Afrikaans one of the largest languages

Christi Cloete -- Fri, 08/16/2013 - 00:00

Afrikaans one of the largest languages

Afrikaans may have started out as a “kitchen language”, but today it is a presence to be reckoned with: from the estimated 7 105 languages that exist worldwide, Afrikaans is the 126th largest language.

This was certainly cause for celebration on Afrikaans Language Day, on 14 August. According to Prof. Wannie Carstens, Director of the School of Languages on the North-West University's Potchefstroom Campus, there are 6,8 million Afrikaans mother tongue speakers in South Africa today, of whom approximately 55% are Coloured. After Zulu and Xhosa, Afrikaans is the most-spoken language in South Africa.

Carstens is currently on a sabbatical to work on the biggest project ever to record the history of Afrikaans. He is doing research here and in Europe for the book in which Afrikaans's European and African history is meticulously recorded in a single book for the first time. It will hit shelves next year.

“My students often ask me if there is one particular book that they can use instead of all the different prescribed sources. This will be the first book to tell the full story of Afrikaans.”

The whole book entitled Die Storie van Afrikaans: van Europa tot Afrika, is also an attempt to build bridges and to do away with the image of Afrikaans as a dividing language, says Carstens. “The book traces the history of Afrikaans as the totality of everything that has happened to (all) Afrikaans-speaking people. The role of white, Coloured and black Afrikaners is discussed and placed in the context of history. The Afrikaner is everybody who speaks Afrikaans. My generation blindly supported apartheid; now it is our job to restore the image of Afrikaans and to tell the whole story.”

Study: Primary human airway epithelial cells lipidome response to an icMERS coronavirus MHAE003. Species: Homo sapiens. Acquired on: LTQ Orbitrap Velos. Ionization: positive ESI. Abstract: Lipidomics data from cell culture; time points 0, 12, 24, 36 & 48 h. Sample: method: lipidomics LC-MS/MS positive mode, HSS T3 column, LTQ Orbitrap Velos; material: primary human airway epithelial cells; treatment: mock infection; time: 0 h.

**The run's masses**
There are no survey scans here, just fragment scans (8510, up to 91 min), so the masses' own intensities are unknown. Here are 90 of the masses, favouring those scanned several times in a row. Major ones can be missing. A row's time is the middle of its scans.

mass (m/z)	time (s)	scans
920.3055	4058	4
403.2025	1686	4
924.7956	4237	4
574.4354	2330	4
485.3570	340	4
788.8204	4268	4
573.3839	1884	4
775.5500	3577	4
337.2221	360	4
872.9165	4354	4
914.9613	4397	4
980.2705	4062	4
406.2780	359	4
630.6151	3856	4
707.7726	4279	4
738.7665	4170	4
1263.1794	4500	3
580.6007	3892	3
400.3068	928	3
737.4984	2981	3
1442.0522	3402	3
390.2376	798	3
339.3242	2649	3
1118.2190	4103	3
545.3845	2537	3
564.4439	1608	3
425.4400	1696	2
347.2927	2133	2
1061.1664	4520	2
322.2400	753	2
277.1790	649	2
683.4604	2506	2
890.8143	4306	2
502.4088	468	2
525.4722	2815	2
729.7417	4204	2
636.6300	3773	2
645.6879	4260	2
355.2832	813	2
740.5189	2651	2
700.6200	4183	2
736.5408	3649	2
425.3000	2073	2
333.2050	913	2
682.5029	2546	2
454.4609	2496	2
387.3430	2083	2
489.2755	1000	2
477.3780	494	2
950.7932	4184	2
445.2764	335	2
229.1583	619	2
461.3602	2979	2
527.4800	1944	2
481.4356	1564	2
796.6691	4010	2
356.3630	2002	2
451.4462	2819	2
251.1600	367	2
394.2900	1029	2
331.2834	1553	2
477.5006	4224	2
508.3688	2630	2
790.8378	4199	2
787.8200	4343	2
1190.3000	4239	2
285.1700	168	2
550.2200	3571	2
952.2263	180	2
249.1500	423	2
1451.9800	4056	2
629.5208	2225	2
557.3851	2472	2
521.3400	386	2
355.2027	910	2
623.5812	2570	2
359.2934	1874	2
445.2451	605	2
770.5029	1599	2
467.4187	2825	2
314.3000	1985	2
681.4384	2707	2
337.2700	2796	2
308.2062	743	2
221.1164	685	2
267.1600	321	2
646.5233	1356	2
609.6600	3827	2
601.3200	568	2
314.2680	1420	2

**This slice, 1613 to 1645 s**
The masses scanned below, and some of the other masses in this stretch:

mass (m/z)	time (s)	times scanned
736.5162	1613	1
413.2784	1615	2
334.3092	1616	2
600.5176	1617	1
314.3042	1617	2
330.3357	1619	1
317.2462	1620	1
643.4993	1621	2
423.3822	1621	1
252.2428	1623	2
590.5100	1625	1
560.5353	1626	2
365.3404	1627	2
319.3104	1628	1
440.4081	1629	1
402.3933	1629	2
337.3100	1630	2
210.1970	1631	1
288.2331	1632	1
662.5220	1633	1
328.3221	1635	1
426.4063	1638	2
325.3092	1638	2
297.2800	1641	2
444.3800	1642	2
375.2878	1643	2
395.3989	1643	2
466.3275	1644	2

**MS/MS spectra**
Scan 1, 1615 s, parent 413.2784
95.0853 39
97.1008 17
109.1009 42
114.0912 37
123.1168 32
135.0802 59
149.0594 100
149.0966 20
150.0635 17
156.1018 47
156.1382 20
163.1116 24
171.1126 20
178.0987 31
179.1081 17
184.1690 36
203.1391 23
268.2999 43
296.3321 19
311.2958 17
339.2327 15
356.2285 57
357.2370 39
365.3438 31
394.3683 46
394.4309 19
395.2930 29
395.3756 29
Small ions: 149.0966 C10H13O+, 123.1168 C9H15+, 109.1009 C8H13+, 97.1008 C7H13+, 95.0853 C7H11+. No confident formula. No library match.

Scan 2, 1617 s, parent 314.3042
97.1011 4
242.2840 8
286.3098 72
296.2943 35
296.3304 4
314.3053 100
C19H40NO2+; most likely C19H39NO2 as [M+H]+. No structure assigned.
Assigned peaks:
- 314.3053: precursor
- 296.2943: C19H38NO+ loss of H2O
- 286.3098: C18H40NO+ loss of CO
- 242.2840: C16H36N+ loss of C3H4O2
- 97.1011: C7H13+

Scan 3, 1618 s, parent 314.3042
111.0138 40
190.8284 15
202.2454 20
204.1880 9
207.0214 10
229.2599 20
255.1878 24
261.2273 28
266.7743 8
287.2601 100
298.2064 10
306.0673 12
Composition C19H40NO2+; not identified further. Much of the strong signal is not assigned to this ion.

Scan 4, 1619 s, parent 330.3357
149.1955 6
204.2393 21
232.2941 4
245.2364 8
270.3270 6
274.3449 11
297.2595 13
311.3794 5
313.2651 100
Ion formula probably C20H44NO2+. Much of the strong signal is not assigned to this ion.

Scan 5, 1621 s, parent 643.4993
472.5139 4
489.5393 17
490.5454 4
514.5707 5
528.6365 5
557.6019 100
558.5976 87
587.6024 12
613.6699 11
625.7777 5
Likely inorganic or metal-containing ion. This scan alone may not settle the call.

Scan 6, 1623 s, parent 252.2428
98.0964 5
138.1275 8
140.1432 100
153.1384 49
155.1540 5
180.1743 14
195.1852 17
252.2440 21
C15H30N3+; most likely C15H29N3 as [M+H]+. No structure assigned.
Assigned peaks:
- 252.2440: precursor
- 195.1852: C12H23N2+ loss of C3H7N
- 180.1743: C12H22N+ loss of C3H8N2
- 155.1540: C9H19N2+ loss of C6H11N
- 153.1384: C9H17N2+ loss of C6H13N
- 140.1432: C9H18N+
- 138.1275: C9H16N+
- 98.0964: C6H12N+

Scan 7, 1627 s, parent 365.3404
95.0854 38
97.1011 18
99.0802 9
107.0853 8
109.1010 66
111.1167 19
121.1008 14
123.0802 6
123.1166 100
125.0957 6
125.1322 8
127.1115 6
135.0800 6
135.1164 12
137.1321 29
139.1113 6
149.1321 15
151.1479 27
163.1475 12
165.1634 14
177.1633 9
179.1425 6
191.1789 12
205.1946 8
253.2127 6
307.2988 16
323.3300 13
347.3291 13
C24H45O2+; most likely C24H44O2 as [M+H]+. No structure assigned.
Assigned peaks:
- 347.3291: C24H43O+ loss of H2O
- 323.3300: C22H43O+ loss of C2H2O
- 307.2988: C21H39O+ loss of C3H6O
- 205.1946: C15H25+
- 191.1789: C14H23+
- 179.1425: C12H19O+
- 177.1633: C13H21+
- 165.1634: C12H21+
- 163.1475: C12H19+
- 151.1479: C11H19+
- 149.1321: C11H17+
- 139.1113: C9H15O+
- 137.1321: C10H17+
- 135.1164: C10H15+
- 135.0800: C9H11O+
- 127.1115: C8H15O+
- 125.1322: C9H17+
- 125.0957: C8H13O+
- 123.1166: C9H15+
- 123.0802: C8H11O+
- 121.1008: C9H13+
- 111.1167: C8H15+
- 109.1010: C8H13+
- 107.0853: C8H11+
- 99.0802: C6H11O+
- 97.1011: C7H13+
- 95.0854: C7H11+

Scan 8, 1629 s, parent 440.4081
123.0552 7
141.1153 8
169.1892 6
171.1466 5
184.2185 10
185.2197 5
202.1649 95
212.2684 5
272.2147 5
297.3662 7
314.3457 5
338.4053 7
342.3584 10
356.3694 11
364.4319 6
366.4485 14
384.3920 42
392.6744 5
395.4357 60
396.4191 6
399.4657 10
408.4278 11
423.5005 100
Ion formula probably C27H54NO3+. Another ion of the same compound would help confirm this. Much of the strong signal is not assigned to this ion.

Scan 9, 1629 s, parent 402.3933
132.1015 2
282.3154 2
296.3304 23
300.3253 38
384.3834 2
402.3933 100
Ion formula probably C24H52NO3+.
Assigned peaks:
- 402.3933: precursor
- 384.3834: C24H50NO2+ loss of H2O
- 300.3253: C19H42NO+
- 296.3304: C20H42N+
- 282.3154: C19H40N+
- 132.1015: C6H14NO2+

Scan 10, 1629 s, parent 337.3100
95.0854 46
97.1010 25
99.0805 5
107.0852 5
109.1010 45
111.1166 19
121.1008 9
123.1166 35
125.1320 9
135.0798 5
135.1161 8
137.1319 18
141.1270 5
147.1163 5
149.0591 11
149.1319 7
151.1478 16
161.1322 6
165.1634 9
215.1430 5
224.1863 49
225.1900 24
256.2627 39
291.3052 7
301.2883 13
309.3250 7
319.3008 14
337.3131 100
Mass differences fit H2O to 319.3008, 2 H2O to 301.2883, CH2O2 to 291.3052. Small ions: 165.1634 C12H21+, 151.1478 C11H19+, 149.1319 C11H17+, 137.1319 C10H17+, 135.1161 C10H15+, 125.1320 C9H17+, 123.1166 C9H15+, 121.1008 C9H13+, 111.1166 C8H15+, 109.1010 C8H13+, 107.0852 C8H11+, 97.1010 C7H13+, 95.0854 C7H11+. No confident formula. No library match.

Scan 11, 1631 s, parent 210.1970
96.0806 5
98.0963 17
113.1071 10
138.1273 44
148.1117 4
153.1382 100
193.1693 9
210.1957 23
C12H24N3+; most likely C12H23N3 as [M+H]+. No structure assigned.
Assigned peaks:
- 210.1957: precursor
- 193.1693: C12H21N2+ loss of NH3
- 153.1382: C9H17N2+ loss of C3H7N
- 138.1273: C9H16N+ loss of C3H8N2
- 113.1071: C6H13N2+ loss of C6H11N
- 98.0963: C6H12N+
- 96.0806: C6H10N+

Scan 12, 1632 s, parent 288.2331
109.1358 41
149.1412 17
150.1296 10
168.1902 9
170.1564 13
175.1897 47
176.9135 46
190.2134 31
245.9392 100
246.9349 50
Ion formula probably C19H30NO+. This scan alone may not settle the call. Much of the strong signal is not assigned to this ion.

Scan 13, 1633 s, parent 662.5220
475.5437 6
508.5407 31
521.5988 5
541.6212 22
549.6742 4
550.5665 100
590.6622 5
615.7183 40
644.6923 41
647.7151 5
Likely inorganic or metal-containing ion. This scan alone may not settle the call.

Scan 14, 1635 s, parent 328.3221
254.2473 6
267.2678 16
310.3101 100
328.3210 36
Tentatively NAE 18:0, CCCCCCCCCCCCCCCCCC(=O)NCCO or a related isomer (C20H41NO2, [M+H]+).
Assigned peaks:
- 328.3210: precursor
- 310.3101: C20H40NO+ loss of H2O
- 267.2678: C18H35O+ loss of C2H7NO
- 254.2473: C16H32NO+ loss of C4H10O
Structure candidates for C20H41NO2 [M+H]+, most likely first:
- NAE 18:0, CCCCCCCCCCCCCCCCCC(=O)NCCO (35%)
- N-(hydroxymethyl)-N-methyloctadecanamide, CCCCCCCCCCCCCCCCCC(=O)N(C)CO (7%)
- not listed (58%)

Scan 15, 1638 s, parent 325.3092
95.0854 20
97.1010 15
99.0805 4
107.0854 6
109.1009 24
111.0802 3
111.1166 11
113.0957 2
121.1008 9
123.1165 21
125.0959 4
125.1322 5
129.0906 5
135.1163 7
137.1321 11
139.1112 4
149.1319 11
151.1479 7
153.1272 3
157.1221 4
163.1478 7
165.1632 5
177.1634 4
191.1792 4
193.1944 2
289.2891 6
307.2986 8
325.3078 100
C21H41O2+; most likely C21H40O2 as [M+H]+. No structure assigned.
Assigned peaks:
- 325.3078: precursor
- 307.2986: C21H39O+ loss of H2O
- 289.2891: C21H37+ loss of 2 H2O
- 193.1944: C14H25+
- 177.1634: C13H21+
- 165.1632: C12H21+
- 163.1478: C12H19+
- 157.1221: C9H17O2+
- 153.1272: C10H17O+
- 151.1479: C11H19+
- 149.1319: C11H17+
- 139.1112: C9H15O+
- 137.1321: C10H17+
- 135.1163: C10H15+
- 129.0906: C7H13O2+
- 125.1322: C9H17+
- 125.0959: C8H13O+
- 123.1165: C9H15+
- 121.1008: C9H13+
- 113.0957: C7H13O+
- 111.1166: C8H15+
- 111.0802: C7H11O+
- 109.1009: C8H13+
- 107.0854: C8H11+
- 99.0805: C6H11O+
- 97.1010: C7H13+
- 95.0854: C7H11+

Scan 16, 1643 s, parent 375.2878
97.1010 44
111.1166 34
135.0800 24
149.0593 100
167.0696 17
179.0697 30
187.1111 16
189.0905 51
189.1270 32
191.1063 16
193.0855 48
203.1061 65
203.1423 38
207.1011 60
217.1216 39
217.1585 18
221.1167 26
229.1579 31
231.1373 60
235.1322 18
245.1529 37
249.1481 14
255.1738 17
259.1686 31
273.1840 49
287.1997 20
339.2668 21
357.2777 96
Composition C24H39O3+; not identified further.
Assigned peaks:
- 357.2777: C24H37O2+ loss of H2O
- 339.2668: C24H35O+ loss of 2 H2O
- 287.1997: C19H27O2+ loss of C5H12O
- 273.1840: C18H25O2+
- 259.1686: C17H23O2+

The motivating factor behind the 1933 translation of the Bible by the poet Totius was the upshot of an earlier attempt to translate the Bible to make it more accessible for slaves who did not understand Dutch. Eight members of the Genootskap vir Regte Afrikaners (GRA) held a meeting on 14 August 1875 and decided that the Bible had to be translated into Afrikaans for slaves.

“We still commemorate this date because that is where the idea originated to put the Afrikaans language into writing.” According to Carstens, a lot of water still had to flow into the sea and draft translations were done before the 1933 translation was taken on.